Dynamics of large irregular particles in turbulent flow
Margaret Byron, Assistant Professor of Mechanical Engineering at Penn State
Abstract: Environmental flows are rarely single-phase: they often carry particles like dust, sediment, flocs, or even living organisms. The details of how these particles are transported can have significant impacts on engineering problems; we must therefore understand the physics behind their interactions with the surrounding flow. However, the particles we are interested in are frequently nonspherical, nontrivially large compared to the flow scales, and or otherwise irregular (e.g. made of multiple materials, or having a nonuniform mass distribution). Such particles are sometimes treated as point masses, or as semi-passive flow tracers—but this simplified view doesn’t capture the full variation of the particles’ behavior, especially in turbulence. In this talk, we will present results from recent laboratory experiments and explore how varying particle shape, size, and mass distribution affect their dynamics in environmental turbulence, and discuss implications for a wide range of engineering problems including sediment transport, microplastic pollution, and the global carbon cycle.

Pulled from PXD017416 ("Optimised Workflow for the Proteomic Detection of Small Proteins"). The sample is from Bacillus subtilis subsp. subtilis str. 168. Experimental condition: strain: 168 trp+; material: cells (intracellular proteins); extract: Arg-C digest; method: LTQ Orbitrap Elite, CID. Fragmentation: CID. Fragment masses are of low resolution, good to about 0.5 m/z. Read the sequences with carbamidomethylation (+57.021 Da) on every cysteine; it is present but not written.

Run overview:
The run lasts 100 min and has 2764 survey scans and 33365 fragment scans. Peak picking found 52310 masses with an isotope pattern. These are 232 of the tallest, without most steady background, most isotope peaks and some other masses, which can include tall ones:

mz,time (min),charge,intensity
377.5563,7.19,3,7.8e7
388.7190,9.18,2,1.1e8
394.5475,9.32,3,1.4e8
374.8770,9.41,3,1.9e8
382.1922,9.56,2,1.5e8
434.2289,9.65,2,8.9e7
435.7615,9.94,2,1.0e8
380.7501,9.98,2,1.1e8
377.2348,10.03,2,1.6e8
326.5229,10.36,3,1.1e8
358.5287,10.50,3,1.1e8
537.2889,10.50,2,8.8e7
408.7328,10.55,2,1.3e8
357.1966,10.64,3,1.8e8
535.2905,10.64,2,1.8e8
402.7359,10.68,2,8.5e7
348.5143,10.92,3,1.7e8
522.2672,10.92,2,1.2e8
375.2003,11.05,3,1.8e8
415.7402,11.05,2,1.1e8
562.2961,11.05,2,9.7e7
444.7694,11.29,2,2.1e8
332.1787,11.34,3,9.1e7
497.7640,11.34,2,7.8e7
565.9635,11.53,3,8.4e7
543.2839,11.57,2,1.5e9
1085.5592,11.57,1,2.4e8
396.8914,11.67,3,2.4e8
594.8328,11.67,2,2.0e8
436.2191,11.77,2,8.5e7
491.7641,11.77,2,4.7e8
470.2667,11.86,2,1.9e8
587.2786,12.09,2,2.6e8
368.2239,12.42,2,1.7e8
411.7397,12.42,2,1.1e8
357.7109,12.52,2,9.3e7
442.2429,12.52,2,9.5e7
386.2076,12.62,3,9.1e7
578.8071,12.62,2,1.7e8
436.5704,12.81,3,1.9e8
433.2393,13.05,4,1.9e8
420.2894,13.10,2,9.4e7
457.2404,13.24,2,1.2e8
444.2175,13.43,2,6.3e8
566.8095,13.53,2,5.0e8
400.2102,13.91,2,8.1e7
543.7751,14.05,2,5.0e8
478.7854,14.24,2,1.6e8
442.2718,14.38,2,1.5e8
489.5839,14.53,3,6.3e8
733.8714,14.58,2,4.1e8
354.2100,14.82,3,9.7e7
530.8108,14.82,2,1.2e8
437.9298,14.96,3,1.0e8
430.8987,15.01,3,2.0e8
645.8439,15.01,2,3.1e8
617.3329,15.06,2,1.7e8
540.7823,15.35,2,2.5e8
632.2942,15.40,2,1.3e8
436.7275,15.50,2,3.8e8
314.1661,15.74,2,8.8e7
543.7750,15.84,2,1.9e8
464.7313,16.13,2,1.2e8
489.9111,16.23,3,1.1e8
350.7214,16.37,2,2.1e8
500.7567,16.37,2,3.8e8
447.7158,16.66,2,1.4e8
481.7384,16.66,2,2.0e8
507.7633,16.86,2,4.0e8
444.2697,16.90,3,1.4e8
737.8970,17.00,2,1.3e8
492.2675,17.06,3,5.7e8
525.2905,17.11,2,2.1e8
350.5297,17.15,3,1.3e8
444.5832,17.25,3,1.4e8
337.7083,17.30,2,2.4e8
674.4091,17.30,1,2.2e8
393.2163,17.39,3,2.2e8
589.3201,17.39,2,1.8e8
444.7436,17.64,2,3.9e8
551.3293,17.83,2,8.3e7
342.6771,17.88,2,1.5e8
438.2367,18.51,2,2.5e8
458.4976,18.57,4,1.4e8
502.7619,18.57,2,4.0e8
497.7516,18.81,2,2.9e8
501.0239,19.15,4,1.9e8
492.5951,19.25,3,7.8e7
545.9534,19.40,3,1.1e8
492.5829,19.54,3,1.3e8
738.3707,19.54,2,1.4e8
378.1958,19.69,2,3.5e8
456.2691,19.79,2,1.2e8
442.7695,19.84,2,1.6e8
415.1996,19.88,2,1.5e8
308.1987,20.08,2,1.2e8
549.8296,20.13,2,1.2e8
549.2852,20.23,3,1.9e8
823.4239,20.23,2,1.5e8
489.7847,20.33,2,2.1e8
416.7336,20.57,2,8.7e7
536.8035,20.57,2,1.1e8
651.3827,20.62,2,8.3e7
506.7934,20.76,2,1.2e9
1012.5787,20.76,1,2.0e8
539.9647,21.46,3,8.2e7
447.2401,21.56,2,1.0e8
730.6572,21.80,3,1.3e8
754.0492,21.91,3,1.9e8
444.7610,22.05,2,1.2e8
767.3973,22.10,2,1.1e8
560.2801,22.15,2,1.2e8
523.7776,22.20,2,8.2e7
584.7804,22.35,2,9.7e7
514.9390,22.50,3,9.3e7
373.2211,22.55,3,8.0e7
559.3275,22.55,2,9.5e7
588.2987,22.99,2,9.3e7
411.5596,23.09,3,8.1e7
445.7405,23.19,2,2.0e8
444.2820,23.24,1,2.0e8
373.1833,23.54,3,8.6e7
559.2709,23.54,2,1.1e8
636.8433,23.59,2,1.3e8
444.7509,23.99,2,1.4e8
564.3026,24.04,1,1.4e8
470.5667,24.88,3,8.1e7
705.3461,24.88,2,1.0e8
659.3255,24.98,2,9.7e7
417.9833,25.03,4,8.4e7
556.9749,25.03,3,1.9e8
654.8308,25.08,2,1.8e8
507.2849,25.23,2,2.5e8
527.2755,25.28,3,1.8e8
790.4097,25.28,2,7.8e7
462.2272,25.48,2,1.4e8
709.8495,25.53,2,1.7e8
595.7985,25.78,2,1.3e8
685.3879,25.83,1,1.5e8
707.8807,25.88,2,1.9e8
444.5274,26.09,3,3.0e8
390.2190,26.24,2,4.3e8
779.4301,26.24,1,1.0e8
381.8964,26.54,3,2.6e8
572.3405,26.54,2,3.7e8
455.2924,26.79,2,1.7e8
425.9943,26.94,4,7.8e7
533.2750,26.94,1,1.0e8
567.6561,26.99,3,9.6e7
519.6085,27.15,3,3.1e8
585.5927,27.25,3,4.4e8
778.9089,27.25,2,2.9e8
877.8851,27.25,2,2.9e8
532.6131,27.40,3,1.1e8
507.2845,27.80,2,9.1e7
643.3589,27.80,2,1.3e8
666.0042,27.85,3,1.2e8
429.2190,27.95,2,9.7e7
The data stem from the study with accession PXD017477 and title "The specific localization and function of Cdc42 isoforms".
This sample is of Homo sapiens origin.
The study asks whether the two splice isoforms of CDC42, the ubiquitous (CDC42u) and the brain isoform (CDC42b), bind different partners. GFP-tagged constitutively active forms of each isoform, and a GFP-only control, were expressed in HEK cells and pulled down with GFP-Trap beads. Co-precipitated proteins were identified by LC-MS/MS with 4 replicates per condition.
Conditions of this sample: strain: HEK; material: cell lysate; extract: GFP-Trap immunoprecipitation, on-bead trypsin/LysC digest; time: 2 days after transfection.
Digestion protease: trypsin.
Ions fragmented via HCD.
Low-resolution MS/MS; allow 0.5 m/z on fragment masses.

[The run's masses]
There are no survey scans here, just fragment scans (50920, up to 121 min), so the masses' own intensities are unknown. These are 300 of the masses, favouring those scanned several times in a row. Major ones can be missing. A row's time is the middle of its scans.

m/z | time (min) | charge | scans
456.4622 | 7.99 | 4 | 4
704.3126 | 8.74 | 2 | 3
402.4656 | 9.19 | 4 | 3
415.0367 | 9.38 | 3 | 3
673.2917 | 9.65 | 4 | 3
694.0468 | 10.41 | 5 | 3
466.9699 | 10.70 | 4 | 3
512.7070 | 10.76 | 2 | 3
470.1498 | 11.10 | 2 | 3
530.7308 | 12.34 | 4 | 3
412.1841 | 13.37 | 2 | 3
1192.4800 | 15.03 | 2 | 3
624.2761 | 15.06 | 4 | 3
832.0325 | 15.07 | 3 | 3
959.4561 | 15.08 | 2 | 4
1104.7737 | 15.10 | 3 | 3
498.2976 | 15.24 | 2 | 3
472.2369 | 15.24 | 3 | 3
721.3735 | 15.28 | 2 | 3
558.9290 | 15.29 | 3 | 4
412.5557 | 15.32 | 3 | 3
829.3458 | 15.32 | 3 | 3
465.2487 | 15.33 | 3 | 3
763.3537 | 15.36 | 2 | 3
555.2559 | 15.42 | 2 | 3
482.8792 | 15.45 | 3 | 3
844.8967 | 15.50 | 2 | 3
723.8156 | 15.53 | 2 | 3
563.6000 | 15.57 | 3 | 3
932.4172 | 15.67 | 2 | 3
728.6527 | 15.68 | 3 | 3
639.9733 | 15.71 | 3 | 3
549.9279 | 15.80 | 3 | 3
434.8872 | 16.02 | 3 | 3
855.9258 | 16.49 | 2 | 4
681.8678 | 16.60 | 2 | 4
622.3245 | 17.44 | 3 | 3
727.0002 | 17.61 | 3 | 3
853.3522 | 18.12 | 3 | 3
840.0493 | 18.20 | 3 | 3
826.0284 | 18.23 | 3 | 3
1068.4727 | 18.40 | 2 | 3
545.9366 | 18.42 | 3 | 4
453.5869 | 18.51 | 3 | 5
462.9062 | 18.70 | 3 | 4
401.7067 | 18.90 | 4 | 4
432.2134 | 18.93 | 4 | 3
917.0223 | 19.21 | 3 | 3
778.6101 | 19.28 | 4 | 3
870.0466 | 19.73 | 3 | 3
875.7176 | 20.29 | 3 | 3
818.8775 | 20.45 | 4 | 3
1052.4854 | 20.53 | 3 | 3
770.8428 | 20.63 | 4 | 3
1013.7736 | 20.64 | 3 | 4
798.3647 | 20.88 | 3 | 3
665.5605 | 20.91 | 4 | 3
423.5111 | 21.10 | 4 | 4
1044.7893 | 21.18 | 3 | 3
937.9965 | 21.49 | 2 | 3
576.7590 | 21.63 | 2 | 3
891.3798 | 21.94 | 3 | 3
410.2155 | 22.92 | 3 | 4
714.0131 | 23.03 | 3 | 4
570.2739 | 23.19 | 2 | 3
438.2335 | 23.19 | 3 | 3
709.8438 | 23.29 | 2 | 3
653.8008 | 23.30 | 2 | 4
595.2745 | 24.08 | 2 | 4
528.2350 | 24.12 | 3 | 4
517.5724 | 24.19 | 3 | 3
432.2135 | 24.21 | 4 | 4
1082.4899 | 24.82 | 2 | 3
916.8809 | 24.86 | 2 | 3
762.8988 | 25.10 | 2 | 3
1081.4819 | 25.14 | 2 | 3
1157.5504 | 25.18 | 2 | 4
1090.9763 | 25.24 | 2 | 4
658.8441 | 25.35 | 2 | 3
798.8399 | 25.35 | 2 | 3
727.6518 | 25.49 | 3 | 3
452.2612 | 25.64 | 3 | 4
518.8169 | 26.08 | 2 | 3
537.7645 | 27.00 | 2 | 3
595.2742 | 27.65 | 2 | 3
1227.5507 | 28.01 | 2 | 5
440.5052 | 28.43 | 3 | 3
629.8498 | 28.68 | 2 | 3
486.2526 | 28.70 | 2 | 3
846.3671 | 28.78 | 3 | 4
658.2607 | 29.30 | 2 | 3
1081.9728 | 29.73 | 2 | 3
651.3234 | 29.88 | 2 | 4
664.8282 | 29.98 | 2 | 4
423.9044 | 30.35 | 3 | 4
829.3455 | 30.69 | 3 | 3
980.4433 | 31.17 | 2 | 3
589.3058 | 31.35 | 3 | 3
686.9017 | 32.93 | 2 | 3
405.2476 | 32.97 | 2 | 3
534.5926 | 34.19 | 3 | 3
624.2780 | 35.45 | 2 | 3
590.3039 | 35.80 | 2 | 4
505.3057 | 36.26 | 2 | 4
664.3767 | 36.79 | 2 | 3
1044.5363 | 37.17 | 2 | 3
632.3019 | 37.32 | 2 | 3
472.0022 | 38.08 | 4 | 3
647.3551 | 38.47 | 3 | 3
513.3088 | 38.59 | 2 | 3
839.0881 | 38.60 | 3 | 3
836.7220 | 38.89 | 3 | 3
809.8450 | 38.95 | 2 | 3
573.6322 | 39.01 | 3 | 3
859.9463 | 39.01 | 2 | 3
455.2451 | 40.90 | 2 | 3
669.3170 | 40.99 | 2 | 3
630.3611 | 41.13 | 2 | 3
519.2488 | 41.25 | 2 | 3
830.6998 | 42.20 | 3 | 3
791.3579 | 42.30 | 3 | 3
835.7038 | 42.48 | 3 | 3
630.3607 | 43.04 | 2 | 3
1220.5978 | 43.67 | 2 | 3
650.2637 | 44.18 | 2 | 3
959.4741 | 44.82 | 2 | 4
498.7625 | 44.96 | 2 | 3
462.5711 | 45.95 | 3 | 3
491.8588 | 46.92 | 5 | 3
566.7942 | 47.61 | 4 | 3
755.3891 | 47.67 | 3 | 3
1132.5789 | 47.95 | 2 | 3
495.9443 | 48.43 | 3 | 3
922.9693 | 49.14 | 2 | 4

About: Margaret L. Byron is an Assistant Professor of Mechanical Engineering at Penn State University, where she directs the Environmental and Biological Fluid Mechanics (EBFM) Laboratory. She received her B.S.E. from Princeton University in Mechanical and Aerospace Engineering (2010), and her M.S. and Ph.D. from the University of California Berkeley (2012/2015). From 2015 – 2017 she was an NSF Postdoctoral Fellow in Biology at the University of California Irvine. She is a recipient of the American Chemical Society Doctoral New Investigator Award (2019), the Arnold and Mabel Beckman Foundation Young Investigator Award (2021), and the NSF CAREER Award (2022). Dr. Byron’s group studies the interactions between organisms and particles in environmental flows, with a particular focus on intermediate scales where inertial and viscous fluid forces are both important. She is interested in how animals control their position and orientation in turbulence, how swimming strategies scale with size and speed, and what this implies for their overall behavior and distribution in aquatic environments. She is also exploring the effects of particles’ size, shape, and mass properties on their kinematics in environmental flows; these problems have implications for sediment and pollutant transport.